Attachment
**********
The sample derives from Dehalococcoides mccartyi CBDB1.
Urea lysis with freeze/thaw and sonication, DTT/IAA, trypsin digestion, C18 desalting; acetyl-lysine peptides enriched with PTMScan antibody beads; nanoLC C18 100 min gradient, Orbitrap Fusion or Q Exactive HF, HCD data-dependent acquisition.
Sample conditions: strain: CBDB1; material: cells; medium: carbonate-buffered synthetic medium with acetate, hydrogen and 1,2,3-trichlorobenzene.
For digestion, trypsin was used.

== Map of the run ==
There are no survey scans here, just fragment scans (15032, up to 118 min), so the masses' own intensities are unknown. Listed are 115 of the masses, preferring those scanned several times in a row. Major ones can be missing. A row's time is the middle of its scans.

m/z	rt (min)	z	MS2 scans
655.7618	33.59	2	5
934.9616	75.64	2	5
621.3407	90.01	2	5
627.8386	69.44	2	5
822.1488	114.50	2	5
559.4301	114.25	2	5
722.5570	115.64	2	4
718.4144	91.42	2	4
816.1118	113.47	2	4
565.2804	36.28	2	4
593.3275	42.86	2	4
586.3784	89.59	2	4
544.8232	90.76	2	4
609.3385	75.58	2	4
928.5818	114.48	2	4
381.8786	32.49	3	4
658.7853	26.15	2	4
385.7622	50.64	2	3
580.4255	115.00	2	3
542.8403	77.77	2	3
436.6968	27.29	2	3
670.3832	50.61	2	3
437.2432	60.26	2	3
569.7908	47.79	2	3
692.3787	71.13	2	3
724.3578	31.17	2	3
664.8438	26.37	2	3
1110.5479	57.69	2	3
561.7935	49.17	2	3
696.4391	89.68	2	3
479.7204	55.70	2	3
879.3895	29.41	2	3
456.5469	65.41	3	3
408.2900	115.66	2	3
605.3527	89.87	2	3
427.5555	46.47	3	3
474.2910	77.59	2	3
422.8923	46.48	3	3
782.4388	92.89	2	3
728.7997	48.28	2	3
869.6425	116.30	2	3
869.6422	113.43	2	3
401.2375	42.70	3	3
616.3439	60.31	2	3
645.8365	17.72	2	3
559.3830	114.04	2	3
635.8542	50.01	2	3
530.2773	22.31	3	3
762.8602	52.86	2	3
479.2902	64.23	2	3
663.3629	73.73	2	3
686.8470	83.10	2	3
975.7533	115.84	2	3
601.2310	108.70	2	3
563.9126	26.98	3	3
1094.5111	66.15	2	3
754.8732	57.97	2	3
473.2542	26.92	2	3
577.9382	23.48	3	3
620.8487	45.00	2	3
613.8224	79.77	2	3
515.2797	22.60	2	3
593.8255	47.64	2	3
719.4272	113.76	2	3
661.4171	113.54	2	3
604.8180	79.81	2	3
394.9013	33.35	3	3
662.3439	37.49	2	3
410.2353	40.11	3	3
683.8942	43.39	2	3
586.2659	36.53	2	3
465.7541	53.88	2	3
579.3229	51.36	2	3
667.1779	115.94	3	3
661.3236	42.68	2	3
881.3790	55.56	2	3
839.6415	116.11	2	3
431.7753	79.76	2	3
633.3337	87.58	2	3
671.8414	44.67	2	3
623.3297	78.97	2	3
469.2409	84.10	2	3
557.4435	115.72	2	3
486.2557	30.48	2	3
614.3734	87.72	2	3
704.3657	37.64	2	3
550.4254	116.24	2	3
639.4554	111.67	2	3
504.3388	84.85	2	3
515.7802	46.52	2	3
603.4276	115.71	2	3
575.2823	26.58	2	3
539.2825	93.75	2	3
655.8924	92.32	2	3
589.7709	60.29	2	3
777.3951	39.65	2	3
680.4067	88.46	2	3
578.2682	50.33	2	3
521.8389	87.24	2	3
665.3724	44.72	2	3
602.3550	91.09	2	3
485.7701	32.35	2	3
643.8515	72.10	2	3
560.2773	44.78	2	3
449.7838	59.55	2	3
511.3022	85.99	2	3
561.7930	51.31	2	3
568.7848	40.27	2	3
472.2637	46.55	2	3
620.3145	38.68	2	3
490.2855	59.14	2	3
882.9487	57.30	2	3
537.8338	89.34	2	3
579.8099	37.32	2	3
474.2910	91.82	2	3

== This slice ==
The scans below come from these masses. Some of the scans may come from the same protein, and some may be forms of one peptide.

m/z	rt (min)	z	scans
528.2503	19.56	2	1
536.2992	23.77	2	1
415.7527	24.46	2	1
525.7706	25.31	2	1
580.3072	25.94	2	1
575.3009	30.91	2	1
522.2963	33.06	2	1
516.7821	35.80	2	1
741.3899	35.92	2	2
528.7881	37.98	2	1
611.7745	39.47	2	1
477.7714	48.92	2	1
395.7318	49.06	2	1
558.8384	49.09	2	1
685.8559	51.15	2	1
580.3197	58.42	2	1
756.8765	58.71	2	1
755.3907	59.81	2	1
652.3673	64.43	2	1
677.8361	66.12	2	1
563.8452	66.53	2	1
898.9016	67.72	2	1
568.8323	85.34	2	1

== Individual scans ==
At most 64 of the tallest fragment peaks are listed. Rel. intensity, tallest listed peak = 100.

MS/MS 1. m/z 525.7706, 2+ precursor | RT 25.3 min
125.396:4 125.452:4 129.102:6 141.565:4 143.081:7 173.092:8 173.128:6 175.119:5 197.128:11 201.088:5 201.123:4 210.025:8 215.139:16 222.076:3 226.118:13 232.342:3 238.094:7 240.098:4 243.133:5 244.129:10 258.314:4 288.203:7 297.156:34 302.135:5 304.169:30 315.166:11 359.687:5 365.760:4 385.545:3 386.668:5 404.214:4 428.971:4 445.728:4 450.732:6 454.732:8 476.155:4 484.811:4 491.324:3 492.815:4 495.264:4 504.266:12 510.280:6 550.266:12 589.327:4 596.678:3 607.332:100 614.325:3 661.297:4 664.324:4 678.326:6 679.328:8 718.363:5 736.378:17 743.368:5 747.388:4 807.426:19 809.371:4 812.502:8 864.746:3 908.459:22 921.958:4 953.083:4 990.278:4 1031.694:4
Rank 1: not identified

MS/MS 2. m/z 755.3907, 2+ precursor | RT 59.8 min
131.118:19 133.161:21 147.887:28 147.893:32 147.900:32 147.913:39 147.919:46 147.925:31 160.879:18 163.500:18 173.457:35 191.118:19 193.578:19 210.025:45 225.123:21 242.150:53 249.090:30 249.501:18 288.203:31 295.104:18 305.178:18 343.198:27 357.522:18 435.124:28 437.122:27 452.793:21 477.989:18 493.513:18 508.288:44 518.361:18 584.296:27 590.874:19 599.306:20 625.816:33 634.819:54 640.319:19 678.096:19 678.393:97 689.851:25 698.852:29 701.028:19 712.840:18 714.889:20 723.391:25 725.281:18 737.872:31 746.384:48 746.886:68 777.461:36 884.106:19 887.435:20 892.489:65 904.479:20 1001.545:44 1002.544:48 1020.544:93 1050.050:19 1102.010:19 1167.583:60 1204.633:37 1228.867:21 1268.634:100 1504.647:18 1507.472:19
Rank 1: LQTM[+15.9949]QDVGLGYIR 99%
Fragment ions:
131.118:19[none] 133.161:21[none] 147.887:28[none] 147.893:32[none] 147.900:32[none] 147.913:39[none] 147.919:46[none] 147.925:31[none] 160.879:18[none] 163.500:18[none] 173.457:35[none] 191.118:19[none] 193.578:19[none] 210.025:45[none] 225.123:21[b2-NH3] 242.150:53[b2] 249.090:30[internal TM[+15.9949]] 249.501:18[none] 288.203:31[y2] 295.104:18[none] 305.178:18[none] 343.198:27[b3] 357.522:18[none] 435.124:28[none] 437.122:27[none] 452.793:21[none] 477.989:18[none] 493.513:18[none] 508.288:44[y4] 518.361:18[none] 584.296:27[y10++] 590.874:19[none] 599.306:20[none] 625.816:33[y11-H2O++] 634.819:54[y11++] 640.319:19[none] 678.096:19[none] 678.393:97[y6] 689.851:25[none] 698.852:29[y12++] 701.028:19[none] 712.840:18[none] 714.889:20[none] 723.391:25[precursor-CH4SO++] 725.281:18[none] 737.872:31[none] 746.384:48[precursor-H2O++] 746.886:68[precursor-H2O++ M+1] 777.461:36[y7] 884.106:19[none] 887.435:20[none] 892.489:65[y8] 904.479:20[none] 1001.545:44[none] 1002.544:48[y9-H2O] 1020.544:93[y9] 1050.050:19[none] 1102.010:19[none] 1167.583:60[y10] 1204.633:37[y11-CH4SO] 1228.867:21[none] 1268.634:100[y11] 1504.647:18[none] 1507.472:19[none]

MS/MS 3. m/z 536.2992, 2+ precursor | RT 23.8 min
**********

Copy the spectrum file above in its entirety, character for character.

The sample derives from Dehalococcoides mccartyi CBDB1.
Urea lysis with freeze/thaw and sonication, DTT/IAA, trypsin digestion, C18 desalting; acetyl-lysine peptides enriched with PTMScan antibody beads; nanoLC C18 100 min gradient, Orbitrap Fusion or Q Exactive HF, HCD data-dependent acquisition.
Sample conditions: strain: CBDB1; material: cells; medium: carbonate-buffered synthetic medium with acetate, hydrogen and 1,2,3-trichlorobenzene.
For digestion, trypsin was used.

== Map of the run ==
There are no survey scans here, just fragment scans (15032, up to 118 min), so the masses' own intensities are unknown. Listed are 115 of the masses, preferring those scanned several times in a row. Major ones can be missing. A row's time is the middle of its scans.

m/z	rt (min)	z	MS2 scans
655.7618	33.59	2	5
934.9616	75.64	2	5
621.3407	90.01	2	5
627.8386	69.44	2	5
822.1488	114.50	2	5
559.4301	114.25	2	5
722.5570	115.64	2	4
718.4144	91.42	2	4
816.1118	113.47	2	4
565.2804	36.28	2	4
593.3275	42.86	2	4
586.3784	89.59	2	4
544.8232	90.76	2	4
609.3385	75.58	2	4
928.5818	114.48	2	4
381.8786	32.49	3	4
658.7853	26.15	2	4
385.7622	50.64	2	3
580.4255	115.00	2	3
542.8403	77.77	2	3
436.6968	27.29	2	3
670.3832	50.61	2	3
437.2432	60.26	2	3
569.7908	47.79	2	3
692.3787	71.13	2	3
724.3578	31.17	2	3
664.8438	26.37	2	3
1110.5479	57.69	2	3
561.7935	49.17	2	3
696.4391	89.68	2	3
479.7204	55.70	2	3
879.3895	29.41	2	3
456.5469	65.41	3	3
408.2900	115.66	2	3
605.3527	89.87	2	3
427.5555	46.47	3	3
474.2910	77.59	2	3
422.8923	46.48	3	3
782.4388	92.89	2	3
728.7997	48.28	2	3
869.6425	116.30	2	3
869.6422	113.43	2	3
401.2375	42.70	3	3
616.3439	60.31	2	3
645.8365	17.72	2	3
559.3830	114.04	2	3
635.8542	50.01	2	3
530.2773	22.31	3	3
762.8602	52.86	2	3
479.2902	64.23	2	3
663.3629	73.73	2	3
686.8470	83.10	2	3
975.7533	115.84	2	3
601.2310	108.70	2	3
563.9126	26.98	3	3
1094.5111	66.15	2	3
754.8732	57.97	2	3
473.2542	26.92	2	3
577.9382	23.48	3	3
620.8487	45.00	2	3
613.8224	79.77	2	3
515.2797	22.60	2	3
593.8255	47.64	2	3
719.4272	113.76	2	3
661.4171	113.54	2	3
604.8180	79.81	2	3
394.9013	33.35	3	3
662.3439	37.49	2	3
410.2353	40.11	3	3
683.8942	43.39	2	3
586.2659	36.53	2	3
465.7541	53.88	2	3
579.3229	51.36	2	3
667.1779	115.94	3	3
661.3236	42.68	2	3
881.3790	55.56	2	3
839.6415	116.11	2	3
431.7753	79.76	2	3
633.3337	87.58	2	3
671.8414	44.67	2	3
623.3297	78.97	2	3
469.2409	84.10	2	3
557.4435	115.72	2	3
486.2557	30.48	2	3
614.3734	87.72	2	3
704.3657	37.64	2	3
550.4254	116.24	2	3
639.4554	111.67	2	3
504.3388	84.85	2	3
515.7802	46.52	2	3
603.4276	115.71	2	3
575.2823	26.58	2	3
539.2825	93.75	2	3
655.8924	92.32	2	3
589.7709	60.29	2	3
777.3951	39.65	2	3
680.4067	88.46	2	3
578.2682	50.33	2	3
521.8389	87.24	2	3
665.3724	44.72	2	3
602.3550	91.09	2	3
485.7701	32.35	2	3
643.8515	72.10	2	3
560.2773	44.78	2	3
449.7838	59.55	2	3
511.3022	85.99	2	3
561.7930	51.31	2	3
568.7848	40.27	2	3
472.2637	46.55	2	3
620.3145	38.68	2	3
490.2855	59.14	2	3
882.9487	57.30	2	3
537.8338	89.34	2	3
579.8099	37.32	2	3
474.2910	91.82	2	3

== This slice ==
The scans below come from these masses. Some of the scans may come from the same protein, and some may be forms of one peptide.

m/z	rt (min)	z	scans
528.2503	19.56	2	1
536.2992	23.77	2	1
415.7527	24.46	2	1
525.7706	25.31	2	1
580.3072	25.94	2	1
575.3009	30.91	2	1
522.2963	33.06	2	1
516.7821	35.80	2	1
741.3899	35.92	2	2
528.7881	37.98	2	1
611.7745	39.47	2	1
477.7714	48.92	2	1
395.7318	49.06	2	1
558.8384	49.09	2	1
685.8559	51.15	2	1
580.3197	58.42	2	1
756.8765	58.71	2	1
755.3907	59.81	2	1
652.3673	64.43	2	1
677.8361	66.12	2	1
563.8452	66.53	2	1
898.9016	67.72	2	1
568.8323	85.34	2	1

== Individual scans ==
At most 64 of the tallest fragment peaks are listed. Rel. intensity, tallest listed peak = 100.

MS/MS 1. m/z 525.7706, 2+ precursor | RT 25.3 min
125.396:4 125.452:4 129.102:6 141.565:4 143.081:7 173.092:8 173.128:6 175.119:5 197.128:11 201.088:5 201.123:4 210.025:8 215.139:16 222.076:3 226.118:13 232.342:3 238.094:7 240.098:4 243.133:5 244.129:10 258.314:4 288.203:7 297.156:34 302.135:5 304.169:30 315.166:11 359.687:5 365.760:4 385.545:3 386.668:5 404.214:4 428.971:4 445.728:4 450.732:6 454.732:8 476.155:4 484.811:4 491.324:3 492.815:4 495.264:4 504.266:12 510.280:6 550.266:12 589.327:4 596.678:3 607.332:100 614.325:3 661.297:4 664.324:4 678.326:6 679.328:8 718.363:5 736.378:17 743.368:5 747.388:4 807.426:19 809.371:4 812.502:8 864.746:3 908.459:22 921.958:4 953.083:4 990.278:4 1031.694:4
Rank 1: not identified

MS/MS 2. m/z 755.3907, 2+ precursor | RT 59.8 min
131.118:19 133.161:21 147.887:28 147.893:32 147.900:32 147.913:39 147.919:46 147.925:31 160.879:18 163.500:18 173.457:35 191.118:19 193.578:19 210.025:45 225.123:21 242.150:53 249.090:30 249.501:18 288.203:31 295.104:18 305.178:18 343.198:27 357.522:18 435.124:28 437.122:27 452.793:21 477.989:18 493.513:18 508.288:44 518.361:18 584.296:27 590.874:19 599.306:20 625.816:33 634.819:54 640.319:19 678.096:19 678.393:97 689.851:25 698.852:29 701.028:19 712.840:18 714.889:20 723.391:25 725.281:18 737.872:31 746.384:48 746.886:68 777.461:36 884.106:19 887.435:20 892.489:65 904.479:20 1001.545:44 1002.544:48 1020.544:93 1050.050:19 1102.010:19 1167.583:60 1204.633:37 1228.867:21 1268.634:100 1504.647:18 1507.472:19
Rank 1: LQTM[+15.9949]QDVGLGYIR 99%
Fragment ions:
131.118:19[none] 133.161:21[none] 147.887:28[none] 147.893:32[none] 147.900:32[none] 147.913:39[none] 147.919:46[none] 147.925:31[none] 160.879:18[none] 163.500:18[none] 173.457:35[none] 191.118:19[none] 193.578:19[none] 210.025:45[none] 225.123:21[b2-NH3] 242.150:53[b2] 249.090:30[internal TM[+15.9949]] 249.501:18[none] 288.203:31[y2] 295.104:18[none] 305.178:18[none] 343.198:27[b3] 357.522:18[none] 435.124:28[none] 437.122:27[none] 452.793:21[none] 477.989:18[none] 493.513:18[none] 508.288:44[y4] 518.361:18[none] 584.296:27[y10++] 590.874:19[none] 599.306:20[none] 625.816:33[y11-H2O++] 634.819:54[y11++] 640.319:19[none] 678.096:19[none] 678.393:97[y6] 689.851:25[none] 698.852:29[y12++] 701.028:19[none] 712.840:18[none] 714.889:20[none] 723.391:25[precursor-CH4SO++] 725.281:18[none] 737.872:31[none] 746.384:48[precursor-H2O++] 746.886:68[precursor-H2O++ M+1] 777.461:36[y7] 884.106:19[none] 887.435:20[none] 892.489:65[y8] 904.479:20[none] 1001.545:44[none] 1002.544:48[y9-H2O] 1020.544:93[y9] 1050.050:19[none] 1102.010:19[none] 1167.583:60[y10] 1204.633:37[y11-CH4SO] 1228.867:21[none] 1268.634:100[y11] 1504.647:18[none] 1507.472:19[none]

MS/MS 3. m/z 536.2992, 2+ precursor | RT 23.8 min